The American Chemical Society (ACS) inexplicably launched a podcast last week suggesting that handling of paper products, including thermal receipts, may pose a risk of harmful health effects. The podcast reports that “bisphenol A (BPA) – a substance that may have harmful health effects –occurs in 94 percent of thermal cash register receipts” and that “handling of paper products can contribute up to 2 percent of the total daily BPA exposure in the general population.” However, the study itself (Liao & Kannan, Widespread Occurrence of Bisphenol A in Paper and Paper Products: Implications for Human Exposure, Environ. Sci. Technol. 45:9372-79, 2011) characterizes these values as “minor” compared to exposure through diet.
Further, the study notes that estimated daily intake (EDI) values calculated for BPA from paper products were “several orders of magnitude” lower than the oral Reference Dose (RfD) or the Tolerable Daily Intake (TDI) value of 50 micrograms per kilogram body weight per day established by the U.S. Environmental Protection Agency and the European Food Safety Authority. Both the RfD and TDI have similar definitions – the amount of a substance that can be taken in daily over a lifetime without appreciable health risk. Because median EDI values from thermal paper receipts, even from occupational exposure (worst case), were in fact over 1500 times lower than the RfD and TDI, the findings of the paper do not support the insinuations of the podcast of health risk from BPA in thermal paper.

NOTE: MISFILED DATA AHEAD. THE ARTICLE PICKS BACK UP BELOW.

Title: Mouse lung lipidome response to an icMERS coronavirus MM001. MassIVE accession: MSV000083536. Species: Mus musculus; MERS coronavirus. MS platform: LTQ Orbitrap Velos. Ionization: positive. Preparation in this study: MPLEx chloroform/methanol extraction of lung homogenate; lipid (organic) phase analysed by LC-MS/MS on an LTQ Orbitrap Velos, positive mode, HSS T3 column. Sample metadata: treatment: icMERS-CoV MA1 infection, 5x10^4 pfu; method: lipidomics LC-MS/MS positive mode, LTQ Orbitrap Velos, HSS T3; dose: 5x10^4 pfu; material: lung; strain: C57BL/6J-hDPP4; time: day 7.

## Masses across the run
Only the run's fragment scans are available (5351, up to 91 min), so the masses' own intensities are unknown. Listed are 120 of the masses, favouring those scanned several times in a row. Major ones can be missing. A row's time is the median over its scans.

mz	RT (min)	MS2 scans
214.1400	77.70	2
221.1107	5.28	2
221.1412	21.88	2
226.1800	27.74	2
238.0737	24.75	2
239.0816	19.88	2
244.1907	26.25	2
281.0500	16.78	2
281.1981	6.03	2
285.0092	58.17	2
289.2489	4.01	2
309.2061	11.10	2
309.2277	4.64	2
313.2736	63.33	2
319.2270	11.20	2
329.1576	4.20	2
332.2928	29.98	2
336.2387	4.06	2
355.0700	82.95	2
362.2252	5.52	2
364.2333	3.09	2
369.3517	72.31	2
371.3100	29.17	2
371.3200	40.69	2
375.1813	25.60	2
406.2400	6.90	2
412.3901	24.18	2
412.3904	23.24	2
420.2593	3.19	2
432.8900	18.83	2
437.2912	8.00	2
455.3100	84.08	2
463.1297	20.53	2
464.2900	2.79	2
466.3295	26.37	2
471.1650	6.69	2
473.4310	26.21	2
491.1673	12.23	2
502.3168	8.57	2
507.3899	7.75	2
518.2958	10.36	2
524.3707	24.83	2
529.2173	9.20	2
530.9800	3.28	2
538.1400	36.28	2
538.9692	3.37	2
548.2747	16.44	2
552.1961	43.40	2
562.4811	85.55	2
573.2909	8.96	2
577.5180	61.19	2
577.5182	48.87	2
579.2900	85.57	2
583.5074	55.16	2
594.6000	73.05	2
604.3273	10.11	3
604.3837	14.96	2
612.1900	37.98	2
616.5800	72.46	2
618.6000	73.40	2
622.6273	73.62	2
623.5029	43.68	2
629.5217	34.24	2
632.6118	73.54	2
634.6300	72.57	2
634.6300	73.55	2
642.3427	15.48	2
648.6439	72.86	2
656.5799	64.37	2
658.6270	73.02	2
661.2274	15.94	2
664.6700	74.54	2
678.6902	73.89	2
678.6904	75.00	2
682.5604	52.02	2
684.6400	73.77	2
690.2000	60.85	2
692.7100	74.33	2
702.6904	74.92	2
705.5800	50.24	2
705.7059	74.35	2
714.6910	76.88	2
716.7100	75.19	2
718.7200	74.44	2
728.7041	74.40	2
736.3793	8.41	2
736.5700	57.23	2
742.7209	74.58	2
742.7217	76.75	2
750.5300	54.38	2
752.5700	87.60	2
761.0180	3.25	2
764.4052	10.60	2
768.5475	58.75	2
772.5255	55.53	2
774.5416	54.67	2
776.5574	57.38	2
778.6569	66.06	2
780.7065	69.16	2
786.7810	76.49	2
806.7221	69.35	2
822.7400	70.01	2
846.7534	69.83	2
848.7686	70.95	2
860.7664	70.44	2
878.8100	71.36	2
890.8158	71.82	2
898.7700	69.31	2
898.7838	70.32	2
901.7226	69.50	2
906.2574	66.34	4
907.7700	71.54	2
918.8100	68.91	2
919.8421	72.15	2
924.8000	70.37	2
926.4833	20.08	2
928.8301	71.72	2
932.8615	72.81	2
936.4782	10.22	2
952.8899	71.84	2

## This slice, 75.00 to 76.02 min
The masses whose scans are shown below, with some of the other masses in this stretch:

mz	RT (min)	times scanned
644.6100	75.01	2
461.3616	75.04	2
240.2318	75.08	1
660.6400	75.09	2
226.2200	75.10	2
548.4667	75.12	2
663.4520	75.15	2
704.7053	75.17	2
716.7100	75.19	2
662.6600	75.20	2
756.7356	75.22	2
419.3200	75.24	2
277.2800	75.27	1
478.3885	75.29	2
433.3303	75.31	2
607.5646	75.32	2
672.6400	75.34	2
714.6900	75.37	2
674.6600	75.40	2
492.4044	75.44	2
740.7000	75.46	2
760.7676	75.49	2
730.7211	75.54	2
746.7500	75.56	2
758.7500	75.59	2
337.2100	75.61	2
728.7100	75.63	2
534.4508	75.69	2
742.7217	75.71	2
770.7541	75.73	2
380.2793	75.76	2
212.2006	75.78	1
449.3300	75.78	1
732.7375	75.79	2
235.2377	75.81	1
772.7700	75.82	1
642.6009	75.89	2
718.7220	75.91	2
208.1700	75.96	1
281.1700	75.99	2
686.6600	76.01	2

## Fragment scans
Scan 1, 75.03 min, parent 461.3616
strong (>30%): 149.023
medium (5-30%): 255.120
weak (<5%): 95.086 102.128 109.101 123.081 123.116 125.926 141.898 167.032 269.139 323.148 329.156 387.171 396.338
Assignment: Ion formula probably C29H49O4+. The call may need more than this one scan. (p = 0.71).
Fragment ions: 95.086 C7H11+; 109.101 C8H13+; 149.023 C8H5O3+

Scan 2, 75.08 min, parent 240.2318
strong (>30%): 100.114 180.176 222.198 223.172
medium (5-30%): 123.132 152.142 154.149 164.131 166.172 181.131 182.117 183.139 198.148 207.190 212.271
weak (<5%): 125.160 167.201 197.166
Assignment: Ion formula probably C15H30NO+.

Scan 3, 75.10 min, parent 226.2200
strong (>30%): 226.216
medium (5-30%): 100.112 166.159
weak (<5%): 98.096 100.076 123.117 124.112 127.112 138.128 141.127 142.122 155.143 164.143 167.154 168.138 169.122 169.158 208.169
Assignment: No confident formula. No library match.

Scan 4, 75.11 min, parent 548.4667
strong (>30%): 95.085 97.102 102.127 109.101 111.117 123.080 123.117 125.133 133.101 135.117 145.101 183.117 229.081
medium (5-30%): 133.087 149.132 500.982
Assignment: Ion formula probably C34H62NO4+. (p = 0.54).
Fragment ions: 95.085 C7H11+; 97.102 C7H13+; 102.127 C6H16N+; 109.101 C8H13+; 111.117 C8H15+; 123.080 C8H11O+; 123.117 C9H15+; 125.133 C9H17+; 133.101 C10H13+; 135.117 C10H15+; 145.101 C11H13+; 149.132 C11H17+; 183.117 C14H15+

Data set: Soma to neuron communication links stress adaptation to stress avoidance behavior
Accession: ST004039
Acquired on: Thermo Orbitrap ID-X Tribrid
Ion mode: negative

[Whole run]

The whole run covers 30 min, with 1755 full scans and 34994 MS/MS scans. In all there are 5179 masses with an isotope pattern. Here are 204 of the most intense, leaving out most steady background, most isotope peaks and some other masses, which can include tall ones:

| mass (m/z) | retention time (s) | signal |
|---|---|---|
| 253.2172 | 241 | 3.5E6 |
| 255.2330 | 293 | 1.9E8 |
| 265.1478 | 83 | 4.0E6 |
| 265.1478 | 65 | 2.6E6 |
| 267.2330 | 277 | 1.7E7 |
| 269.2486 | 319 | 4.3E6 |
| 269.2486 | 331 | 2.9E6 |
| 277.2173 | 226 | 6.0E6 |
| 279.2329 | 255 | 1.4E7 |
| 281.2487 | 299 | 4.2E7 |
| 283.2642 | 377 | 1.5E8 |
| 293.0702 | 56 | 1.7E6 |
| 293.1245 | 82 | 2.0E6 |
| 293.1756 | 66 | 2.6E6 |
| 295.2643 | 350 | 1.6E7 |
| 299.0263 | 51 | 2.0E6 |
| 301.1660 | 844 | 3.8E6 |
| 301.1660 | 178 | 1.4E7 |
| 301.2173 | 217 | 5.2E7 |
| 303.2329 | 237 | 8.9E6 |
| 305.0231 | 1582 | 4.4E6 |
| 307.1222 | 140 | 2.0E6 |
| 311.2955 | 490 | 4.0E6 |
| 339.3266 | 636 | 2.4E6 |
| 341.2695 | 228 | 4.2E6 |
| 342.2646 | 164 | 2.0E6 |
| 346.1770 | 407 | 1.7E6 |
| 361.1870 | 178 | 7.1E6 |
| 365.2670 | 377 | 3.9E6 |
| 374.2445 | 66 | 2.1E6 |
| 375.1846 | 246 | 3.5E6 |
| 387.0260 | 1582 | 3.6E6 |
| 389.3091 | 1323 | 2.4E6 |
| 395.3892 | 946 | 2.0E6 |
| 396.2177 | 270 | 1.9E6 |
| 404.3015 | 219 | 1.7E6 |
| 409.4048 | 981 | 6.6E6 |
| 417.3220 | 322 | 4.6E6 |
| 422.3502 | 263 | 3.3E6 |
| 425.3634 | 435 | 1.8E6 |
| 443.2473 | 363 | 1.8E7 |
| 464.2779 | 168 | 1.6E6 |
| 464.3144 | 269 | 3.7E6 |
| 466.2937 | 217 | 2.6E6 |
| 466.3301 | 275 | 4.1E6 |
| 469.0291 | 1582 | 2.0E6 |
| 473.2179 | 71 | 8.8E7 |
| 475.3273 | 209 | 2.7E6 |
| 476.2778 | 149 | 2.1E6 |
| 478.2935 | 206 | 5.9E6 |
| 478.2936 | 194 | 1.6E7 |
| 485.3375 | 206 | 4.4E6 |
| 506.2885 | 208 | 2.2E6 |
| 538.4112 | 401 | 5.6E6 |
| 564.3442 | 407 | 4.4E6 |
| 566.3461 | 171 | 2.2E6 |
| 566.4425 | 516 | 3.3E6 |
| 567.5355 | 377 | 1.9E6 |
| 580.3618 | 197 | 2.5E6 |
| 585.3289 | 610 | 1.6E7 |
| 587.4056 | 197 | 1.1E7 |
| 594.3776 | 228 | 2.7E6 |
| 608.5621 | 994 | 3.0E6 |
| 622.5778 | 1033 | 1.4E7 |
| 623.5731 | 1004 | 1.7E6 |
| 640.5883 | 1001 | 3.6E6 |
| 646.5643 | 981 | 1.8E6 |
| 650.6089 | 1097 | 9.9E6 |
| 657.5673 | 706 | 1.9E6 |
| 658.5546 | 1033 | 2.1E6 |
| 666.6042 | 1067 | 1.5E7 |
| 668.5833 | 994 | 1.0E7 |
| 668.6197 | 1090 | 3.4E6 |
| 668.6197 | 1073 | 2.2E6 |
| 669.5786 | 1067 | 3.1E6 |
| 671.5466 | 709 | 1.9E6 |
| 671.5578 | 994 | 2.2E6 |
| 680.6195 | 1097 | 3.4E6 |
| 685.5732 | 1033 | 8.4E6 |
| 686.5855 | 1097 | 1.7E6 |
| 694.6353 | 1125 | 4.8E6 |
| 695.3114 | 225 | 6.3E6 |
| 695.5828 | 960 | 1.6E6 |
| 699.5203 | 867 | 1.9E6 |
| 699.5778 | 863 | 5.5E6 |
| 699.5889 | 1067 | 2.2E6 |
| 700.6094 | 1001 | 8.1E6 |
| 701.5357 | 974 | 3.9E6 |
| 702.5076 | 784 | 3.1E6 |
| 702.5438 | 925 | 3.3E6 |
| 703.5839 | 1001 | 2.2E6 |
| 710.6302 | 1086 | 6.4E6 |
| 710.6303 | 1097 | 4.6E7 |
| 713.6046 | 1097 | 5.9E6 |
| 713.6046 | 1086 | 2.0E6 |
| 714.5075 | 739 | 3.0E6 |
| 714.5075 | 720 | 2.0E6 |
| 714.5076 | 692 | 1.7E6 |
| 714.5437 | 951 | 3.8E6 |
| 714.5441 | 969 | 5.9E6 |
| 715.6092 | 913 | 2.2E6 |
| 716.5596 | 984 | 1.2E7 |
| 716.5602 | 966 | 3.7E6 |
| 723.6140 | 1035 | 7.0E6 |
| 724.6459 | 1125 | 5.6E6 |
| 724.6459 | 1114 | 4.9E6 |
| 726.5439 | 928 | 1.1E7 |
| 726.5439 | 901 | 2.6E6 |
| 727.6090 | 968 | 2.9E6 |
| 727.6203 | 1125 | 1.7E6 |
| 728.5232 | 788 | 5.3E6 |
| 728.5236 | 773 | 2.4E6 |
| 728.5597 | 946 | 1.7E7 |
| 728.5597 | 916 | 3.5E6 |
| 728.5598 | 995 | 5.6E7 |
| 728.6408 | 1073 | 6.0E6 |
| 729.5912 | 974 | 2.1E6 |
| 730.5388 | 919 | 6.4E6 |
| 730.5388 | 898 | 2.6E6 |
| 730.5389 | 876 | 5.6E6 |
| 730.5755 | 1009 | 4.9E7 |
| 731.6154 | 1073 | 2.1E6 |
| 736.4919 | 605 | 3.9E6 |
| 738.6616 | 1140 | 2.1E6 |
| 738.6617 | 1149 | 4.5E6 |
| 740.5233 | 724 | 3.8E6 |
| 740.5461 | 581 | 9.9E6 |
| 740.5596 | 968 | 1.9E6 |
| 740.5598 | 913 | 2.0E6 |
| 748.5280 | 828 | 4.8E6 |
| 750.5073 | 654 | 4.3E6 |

In short, ACS should have done more research on thermal paper – a product with a long history of proven safety – before launching its podcast.